PUBLIC Health Wales is encouraging parents to be aware of the signs of respiratory illnesses in young children, as data shows cases are rising sharply.
Public Health Wales surveillance shows positive samples for Respiratory Syncytial Virus (RSV) infection in Wales have increased over the last four consecutive weeks from 1.9 per cent to 9.9 per cent.
Parents are being encouraged to look out for symptoms of severe infection in at-risk children, including a high temperature of 37.8°C or above (fever), a dry and persistent cough, difficulty feeding, rapid or noisy breathing (wheezing).
Respiratory infections in young children have begun to rise out-of-season, following low infection levels in response to Covid restrictions and good infection control measures that have been in place.
National director of health protection and screening services and executive medical director at Public Health Wales, Dr Meng Khaw, said: “Because of the Covid restrictions that the Welsh public have adhered to over the past winter, there were very few cases of RSV, but this virus is now returning as people are mixing more.
“RSV is a common respiratory illness which is usually picked up by children during the winter season, and causes very few problems to the majority of children. However, very young babies, particularly those born prematurely, and children with heart or lung conditions, can be seriously affected and it’s important that parents are aware of the actions to take.
“The best way to prevent RSV is to wash hands with soap and water or hand sanitiser regularly, dispose of used tissues correctly, and to keep surfaces clean and sanitised.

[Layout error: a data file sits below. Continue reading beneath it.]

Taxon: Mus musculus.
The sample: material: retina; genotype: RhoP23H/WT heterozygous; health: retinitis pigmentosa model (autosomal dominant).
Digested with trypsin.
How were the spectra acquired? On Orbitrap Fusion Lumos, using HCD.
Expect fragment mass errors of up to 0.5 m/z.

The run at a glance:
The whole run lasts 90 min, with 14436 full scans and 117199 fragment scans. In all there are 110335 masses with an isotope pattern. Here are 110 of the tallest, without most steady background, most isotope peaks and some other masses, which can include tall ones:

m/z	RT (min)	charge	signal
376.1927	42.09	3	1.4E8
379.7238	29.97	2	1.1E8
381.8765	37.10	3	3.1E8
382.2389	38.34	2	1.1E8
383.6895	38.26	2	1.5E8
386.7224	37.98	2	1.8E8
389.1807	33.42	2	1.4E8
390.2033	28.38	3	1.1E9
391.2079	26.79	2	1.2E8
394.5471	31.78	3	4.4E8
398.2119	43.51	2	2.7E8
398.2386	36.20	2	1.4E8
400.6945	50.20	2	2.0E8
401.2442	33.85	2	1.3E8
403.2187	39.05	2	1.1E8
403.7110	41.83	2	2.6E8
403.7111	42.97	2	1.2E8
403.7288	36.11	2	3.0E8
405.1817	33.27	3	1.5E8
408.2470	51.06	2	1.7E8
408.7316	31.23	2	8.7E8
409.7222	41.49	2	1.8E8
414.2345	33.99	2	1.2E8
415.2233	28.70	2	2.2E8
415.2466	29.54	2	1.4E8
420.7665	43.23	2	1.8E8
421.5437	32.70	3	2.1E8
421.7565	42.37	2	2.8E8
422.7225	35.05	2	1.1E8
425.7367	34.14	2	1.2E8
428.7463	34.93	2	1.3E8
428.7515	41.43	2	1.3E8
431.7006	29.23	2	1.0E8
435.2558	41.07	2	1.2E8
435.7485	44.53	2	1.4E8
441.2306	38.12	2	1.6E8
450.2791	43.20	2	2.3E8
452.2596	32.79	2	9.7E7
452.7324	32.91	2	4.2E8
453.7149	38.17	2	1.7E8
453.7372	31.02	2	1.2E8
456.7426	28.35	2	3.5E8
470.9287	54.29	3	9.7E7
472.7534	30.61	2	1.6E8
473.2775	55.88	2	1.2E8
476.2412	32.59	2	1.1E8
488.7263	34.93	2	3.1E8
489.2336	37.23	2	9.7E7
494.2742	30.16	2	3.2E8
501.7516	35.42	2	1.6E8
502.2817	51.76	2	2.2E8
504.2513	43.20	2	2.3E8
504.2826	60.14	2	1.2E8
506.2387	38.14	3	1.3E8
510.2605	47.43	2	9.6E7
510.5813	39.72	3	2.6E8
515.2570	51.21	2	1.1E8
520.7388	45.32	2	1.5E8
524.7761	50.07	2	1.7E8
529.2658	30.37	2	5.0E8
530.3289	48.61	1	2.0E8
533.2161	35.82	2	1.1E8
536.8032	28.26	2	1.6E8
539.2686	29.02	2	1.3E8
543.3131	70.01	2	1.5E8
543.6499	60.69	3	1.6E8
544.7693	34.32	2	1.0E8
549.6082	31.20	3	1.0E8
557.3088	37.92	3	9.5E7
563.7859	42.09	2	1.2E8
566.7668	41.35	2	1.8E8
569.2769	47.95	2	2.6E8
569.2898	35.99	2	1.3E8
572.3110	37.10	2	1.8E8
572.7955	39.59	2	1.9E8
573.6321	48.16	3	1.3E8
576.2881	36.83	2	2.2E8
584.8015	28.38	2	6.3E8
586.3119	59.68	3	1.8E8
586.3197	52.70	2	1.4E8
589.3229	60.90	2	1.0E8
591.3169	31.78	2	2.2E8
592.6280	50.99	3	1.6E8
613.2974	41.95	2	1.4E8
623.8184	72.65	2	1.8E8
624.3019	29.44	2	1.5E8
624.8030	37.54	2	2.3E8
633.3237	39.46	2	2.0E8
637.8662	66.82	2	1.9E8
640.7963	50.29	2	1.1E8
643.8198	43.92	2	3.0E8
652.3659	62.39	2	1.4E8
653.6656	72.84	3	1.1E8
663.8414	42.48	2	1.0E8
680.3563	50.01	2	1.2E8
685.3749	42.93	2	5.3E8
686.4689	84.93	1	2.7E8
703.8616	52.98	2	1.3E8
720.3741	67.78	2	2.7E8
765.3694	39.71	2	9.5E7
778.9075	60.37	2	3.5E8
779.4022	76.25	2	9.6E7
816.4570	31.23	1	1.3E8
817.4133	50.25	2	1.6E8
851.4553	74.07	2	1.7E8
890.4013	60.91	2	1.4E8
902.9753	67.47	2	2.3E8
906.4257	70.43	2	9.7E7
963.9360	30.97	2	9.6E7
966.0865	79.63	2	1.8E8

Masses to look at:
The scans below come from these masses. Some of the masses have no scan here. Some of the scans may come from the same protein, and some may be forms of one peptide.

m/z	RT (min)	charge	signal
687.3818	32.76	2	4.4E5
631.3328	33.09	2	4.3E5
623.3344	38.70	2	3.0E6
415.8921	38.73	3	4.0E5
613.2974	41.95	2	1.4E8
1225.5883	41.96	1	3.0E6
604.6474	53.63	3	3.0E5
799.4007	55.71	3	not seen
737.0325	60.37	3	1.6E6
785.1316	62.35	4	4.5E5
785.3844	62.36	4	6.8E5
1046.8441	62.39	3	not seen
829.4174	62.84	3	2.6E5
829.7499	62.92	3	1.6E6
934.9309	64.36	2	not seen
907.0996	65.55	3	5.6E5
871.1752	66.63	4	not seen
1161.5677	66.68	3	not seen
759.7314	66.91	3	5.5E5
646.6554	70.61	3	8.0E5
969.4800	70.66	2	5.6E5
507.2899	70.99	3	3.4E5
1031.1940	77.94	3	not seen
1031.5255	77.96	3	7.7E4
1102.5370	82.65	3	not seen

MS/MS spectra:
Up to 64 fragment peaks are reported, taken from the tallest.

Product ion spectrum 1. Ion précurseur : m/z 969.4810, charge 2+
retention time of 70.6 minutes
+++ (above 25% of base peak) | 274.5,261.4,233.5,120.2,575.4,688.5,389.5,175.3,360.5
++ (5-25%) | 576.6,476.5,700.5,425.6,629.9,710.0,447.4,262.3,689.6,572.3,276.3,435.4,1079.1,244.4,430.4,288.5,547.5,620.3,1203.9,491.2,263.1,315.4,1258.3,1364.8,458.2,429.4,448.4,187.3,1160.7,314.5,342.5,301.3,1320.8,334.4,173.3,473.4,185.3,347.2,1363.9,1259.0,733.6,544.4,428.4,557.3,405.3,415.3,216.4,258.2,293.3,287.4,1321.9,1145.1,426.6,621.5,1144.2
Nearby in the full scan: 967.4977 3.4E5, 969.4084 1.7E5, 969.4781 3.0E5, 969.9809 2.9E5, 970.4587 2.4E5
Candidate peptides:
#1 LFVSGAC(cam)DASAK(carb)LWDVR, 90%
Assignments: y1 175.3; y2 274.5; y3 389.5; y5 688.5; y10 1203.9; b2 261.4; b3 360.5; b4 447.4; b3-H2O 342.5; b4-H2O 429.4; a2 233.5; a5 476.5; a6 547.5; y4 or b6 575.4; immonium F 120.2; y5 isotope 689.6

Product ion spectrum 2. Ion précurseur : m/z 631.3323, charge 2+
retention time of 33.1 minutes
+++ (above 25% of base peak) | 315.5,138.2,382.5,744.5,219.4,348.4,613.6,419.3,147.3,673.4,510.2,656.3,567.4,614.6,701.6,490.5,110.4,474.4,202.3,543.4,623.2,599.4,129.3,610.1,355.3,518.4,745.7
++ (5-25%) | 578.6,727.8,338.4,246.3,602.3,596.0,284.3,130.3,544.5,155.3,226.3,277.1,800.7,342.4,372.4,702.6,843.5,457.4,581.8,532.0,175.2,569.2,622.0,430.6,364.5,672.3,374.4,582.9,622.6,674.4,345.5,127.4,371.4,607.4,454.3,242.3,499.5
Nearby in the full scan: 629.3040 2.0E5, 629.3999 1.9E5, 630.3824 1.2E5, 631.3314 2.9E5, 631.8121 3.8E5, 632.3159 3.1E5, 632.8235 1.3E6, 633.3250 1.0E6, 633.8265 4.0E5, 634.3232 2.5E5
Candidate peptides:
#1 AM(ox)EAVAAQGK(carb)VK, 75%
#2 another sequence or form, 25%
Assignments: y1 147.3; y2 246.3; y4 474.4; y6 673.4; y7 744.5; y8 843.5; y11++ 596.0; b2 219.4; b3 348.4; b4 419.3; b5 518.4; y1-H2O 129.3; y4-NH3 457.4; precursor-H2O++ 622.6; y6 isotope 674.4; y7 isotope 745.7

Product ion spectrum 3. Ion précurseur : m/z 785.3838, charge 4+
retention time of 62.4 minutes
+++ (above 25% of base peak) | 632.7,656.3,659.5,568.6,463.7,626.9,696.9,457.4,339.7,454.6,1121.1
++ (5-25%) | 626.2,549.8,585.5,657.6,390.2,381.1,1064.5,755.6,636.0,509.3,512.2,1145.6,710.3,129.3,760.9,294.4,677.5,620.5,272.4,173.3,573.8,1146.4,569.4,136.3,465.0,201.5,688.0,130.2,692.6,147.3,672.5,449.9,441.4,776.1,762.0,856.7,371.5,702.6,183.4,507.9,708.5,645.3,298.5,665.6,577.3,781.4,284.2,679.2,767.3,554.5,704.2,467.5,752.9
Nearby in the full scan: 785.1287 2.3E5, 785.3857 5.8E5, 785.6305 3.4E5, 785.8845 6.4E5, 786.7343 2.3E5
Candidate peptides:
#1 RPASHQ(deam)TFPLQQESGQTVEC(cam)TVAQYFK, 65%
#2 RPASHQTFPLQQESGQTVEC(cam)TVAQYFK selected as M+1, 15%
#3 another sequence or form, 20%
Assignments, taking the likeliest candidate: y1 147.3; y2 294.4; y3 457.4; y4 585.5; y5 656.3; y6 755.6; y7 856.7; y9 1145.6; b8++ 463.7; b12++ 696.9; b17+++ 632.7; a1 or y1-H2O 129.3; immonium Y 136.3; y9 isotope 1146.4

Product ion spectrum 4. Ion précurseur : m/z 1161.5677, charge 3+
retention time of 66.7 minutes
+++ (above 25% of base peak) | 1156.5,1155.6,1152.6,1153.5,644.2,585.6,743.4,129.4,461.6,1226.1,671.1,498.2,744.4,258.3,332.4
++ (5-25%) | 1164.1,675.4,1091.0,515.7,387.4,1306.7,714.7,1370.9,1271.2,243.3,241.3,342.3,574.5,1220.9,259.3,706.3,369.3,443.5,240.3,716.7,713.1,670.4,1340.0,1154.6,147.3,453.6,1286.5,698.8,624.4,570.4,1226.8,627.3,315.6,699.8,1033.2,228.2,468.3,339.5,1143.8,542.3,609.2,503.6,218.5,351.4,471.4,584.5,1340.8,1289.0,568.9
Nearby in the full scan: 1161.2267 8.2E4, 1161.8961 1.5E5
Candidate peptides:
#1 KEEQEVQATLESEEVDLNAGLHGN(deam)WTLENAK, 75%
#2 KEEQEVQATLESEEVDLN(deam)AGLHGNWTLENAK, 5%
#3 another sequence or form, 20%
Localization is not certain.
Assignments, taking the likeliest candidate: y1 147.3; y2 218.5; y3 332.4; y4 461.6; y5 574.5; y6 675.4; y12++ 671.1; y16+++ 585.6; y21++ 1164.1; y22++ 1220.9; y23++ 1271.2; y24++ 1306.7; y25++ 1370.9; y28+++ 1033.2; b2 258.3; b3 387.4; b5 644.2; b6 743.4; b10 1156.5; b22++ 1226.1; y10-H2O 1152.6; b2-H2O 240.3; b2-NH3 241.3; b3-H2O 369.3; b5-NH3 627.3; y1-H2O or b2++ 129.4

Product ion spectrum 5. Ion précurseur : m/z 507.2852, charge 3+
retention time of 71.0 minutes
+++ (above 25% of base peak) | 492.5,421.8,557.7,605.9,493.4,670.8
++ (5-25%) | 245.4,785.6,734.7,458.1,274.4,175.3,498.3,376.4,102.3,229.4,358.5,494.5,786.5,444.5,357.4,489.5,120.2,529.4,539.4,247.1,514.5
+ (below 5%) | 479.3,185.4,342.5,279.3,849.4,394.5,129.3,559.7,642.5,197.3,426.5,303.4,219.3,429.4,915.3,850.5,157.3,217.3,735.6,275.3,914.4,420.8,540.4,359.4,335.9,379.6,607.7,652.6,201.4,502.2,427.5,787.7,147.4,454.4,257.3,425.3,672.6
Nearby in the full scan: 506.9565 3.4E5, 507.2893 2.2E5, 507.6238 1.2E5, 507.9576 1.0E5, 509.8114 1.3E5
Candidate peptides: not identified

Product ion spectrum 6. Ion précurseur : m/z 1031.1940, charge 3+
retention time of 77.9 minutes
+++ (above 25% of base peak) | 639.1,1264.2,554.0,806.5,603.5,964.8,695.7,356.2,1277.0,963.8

“If you are worried about your child, call your GP or NHS 111, and if they have problems breathing then call 999 straight away.”
RSV is the most common respiratory virus in young children, and presents as an upper respiratory infection. In normal circumstances, most children will have had RSV by their third birthday.
Due to Covid restrictions, the number of children who have not been exposed to RSV within the current population is considerably higher than normal, raising the risks of more widespread infection as social distancing rules are relaxed.
For the majority of children, these illnesses will not be serious and they will soon recover following rest and plenty of fluids.
However, some children under two, especially those born prematurely or with a heart condition, can suffer more serious consequences from these common infections such as bronchiolitis, an inflammatory infection of the lower airways – which can make it hard to breathe.
The early symptoms of bronchiolitis are similar to those of a common cold but can develop over a few days into a high temperature of 37.8°C or above (fever), a dry and persistent cough, difficulty feeding, rapid or noisy breathing (wheezing).
Most cases of bronchiolitis are not serious and clear up within 2 to 3 weeks, but you should contact your GP or call NHS 111 if:
• You are worried about your child.
• Your child has taken less than half their usual amount during the last two or three feeds, or they have had a dry nappy for 12 hours or more.
• Your child has a persistent high temperature of 37.8C or above.
• Your child seems very tired or irritable.
Dial 999 for an ambulance if:
• your baby is having difficulty breathing.
• your baby’s tongue or lips are blue.
• there are long pauses in your baby’s breathing.
While still at low numbers, respiratory infections in young children are expected to rise this summer and as we go into the winter months.